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  1. Jacqueline Miller
  2. http://ltd.edc.org/people/jackie-miller
  3. Senior Research Scientist
  4. Presenter’s NSFRESOURCECENTERS
  5. Education Development Center
  1. Nevin Katz
  2. http://ltd.edc.org/people/nevin-katz
  3. Technical Associate
  4. Presenter’s NSFRESOURCECENTERS
  5. Education Development Center
  1. Katherine Paget
  2. http://ltd.edc.org/people/katherine-paget
  3. Senior Research Scientist
  4. Presenter’s NSFRESOURCECENTERS
  5. Education Development Center

Electronic Teacher Guide: Its Development and Use in Supporting Educative Cur...

NSF Awards: 0918702

2016 (see original presentation & discussion)

Grades 9-12

What constitutes an effective science curriculum? Educational research has identified characteristics of effective instructional materials that can meet the needs of all students. These characteristics include contexts that promote student engagement; sequential development of core concepts that teaches to the big ideas of a discipline; instructional strategies that optimize student learning; and comprehensive teaching supports for implementation. Effective instructional materials can serve as a core curriculum that a teacher can modify and customize to meet the varied learning styles of their students and to address their own beliefs about good teaching and learning.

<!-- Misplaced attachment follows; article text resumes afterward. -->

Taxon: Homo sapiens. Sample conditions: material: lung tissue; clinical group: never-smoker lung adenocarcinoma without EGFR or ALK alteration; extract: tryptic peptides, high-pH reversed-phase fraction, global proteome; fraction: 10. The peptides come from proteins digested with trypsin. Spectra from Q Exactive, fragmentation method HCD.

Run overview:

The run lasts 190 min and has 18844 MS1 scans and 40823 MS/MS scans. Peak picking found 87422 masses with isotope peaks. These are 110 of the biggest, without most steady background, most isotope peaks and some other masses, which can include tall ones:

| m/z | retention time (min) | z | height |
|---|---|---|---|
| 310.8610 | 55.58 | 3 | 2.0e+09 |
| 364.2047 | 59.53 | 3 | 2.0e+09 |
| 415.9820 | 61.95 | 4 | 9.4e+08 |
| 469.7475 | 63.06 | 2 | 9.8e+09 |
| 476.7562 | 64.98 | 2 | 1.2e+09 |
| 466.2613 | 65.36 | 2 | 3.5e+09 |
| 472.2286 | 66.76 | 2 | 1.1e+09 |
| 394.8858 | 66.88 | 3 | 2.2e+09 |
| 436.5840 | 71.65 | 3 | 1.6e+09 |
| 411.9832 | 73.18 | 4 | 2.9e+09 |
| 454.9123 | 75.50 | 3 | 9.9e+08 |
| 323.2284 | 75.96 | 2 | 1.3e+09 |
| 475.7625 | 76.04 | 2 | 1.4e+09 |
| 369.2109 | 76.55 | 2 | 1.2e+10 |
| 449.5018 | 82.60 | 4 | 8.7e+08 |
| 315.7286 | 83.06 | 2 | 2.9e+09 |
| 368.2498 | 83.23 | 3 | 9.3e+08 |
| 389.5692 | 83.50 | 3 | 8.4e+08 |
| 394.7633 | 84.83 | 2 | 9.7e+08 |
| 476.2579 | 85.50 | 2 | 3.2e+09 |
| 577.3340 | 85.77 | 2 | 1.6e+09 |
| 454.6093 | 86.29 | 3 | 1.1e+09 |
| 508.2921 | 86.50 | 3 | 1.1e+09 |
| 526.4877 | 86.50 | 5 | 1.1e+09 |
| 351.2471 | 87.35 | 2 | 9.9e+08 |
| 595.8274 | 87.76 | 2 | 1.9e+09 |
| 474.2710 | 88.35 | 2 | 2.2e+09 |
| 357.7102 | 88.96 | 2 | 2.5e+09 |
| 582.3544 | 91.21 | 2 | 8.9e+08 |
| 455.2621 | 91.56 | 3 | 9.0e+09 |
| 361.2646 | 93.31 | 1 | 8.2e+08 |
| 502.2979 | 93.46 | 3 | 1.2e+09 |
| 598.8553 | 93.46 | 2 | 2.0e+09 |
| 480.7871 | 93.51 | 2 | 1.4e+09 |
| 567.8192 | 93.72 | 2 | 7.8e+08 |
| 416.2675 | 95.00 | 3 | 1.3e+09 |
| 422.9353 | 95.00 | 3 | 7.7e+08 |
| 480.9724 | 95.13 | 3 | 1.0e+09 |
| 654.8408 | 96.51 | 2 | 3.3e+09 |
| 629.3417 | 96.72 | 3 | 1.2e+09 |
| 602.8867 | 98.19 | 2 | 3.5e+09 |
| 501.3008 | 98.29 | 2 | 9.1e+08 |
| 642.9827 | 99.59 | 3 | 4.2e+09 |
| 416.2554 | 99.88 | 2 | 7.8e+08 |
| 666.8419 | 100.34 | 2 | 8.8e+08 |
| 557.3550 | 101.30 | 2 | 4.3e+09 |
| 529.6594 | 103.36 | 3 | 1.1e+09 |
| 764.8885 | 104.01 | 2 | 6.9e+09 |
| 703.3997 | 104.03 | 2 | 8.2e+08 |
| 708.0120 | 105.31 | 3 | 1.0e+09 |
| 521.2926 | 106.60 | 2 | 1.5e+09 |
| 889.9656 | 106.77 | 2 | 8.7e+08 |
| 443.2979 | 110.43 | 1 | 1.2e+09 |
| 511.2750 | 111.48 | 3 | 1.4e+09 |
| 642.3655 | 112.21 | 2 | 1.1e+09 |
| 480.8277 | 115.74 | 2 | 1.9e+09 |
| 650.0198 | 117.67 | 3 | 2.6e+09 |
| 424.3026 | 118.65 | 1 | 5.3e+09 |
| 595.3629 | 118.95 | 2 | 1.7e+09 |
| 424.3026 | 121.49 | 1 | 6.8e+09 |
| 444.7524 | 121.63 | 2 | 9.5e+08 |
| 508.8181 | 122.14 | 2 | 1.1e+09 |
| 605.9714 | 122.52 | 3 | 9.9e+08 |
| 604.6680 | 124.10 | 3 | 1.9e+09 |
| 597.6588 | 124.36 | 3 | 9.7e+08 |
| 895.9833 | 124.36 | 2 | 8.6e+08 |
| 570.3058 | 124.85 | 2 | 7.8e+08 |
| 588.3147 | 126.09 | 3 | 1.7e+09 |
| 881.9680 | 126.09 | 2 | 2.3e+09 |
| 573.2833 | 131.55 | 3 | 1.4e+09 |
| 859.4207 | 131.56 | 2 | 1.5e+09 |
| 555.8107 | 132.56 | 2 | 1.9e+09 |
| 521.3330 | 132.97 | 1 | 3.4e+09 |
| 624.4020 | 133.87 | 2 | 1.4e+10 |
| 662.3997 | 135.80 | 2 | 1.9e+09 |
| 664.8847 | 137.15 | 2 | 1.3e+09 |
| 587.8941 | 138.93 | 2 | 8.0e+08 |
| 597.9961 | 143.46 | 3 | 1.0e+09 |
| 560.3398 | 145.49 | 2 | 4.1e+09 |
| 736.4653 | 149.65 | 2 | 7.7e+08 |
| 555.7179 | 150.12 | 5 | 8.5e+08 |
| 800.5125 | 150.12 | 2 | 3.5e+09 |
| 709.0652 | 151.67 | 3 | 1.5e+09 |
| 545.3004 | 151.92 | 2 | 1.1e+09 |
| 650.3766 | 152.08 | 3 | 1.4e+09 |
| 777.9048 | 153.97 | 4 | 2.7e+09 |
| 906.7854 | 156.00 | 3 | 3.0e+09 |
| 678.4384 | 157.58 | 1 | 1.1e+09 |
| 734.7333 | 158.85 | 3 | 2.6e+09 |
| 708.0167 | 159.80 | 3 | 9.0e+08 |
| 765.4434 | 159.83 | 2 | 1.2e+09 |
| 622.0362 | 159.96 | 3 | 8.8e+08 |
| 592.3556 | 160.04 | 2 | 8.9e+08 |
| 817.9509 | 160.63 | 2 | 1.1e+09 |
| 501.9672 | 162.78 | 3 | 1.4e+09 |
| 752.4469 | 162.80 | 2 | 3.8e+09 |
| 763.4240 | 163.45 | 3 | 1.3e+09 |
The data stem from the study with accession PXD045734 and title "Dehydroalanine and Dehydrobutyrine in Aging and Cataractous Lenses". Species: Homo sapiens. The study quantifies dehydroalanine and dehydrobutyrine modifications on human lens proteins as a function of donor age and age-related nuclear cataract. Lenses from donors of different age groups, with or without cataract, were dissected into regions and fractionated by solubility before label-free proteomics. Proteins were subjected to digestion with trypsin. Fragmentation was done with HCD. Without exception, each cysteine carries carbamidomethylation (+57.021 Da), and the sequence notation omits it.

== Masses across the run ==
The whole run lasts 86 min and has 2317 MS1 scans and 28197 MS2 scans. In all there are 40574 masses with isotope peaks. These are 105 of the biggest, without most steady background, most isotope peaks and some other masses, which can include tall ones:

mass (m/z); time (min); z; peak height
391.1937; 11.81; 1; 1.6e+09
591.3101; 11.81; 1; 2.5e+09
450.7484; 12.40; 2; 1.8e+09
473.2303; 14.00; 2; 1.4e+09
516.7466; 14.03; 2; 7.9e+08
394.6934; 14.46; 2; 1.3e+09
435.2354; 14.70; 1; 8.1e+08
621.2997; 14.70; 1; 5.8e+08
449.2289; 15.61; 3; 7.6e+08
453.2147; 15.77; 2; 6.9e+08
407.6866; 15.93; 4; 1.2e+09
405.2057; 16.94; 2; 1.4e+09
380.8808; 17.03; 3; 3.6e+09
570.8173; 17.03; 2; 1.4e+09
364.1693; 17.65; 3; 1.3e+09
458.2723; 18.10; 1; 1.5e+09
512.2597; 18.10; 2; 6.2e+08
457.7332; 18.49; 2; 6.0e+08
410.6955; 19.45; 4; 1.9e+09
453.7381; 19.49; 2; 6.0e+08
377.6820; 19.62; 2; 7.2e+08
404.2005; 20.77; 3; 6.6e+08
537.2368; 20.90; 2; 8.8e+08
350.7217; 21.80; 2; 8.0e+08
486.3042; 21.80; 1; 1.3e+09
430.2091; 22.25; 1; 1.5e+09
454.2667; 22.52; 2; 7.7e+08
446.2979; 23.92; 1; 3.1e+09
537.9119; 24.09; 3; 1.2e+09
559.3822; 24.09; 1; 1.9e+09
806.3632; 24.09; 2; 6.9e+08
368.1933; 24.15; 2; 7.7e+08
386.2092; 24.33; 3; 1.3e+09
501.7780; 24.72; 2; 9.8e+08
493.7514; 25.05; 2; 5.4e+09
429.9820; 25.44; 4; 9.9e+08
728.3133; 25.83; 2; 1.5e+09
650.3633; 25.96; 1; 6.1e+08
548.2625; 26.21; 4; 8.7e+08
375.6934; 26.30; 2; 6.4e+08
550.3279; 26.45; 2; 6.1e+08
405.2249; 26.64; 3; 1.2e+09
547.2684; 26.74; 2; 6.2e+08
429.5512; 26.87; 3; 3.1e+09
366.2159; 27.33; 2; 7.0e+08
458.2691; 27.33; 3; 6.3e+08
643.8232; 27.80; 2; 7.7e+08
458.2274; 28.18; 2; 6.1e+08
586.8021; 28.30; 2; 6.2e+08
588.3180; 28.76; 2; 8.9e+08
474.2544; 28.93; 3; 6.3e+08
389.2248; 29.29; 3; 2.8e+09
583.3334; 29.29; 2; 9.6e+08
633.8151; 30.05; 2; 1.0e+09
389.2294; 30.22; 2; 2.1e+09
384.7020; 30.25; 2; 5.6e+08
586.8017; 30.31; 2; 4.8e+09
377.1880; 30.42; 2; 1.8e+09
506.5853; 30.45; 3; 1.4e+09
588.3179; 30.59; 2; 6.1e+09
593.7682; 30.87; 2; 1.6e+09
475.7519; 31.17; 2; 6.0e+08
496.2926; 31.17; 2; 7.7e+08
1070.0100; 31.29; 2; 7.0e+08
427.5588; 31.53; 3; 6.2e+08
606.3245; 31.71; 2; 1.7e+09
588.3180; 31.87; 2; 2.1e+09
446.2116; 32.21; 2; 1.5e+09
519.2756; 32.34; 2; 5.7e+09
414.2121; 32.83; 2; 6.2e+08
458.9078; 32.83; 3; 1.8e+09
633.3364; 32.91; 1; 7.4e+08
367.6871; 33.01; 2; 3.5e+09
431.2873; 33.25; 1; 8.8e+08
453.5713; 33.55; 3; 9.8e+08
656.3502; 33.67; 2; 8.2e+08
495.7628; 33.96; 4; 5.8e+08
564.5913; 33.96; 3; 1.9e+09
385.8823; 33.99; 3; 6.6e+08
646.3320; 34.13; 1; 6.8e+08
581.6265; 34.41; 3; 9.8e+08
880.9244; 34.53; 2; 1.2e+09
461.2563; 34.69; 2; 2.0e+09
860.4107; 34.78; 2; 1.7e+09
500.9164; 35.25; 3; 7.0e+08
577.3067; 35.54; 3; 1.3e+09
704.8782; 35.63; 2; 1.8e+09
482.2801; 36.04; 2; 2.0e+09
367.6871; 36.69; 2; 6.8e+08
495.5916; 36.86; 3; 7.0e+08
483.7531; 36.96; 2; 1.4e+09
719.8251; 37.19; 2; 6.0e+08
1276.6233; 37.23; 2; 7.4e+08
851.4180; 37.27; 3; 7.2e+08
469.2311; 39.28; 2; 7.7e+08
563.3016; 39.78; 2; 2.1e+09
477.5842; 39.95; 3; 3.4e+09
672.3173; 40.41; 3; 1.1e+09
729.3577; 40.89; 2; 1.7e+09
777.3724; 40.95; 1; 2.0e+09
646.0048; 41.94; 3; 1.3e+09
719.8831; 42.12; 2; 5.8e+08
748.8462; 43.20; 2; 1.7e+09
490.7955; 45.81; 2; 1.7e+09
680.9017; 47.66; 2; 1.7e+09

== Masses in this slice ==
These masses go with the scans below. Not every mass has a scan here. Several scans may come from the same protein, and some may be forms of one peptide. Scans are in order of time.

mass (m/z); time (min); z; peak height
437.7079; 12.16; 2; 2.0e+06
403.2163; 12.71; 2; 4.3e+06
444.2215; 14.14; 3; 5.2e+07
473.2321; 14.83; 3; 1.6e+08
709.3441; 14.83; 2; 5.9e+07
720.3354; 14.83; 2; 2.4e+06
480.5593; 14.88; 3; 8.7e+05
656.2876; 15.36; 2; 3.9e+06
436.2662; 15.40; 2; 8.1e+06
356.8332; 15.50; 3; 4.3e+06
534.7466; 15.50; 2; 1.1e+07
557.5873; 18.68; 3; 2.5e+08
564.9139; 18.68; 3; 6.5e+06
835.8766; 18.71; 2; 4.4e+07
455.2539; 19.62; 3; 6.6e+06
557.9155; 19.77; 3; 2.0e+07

In this animation we define the components of an effective science curriculum and demonstrate how they can lead to student achievement of desired learning outcomes. The intent is to help teachers and other educators recognize the value of a core curriculum in facilitating science teaching and in deepening student learning. This animation is the first of three that identify the components of an effective science curriculum, explain the importance of content coherency, and describe the how and why of modifying a curriculum. (NSF Project #0918702)

We propose that this animation has potential use in two ways:

1) As schools and districts consider selection of instructional materials, the animation can explain the value of using a core curriculum and provide a “big picture” perspective on what to look for.

2) Teachers who are developing their own curriculum can use this animation as a guide to assembling an effective, coherent set of instructional materials.

Are there suggestions you have for its use?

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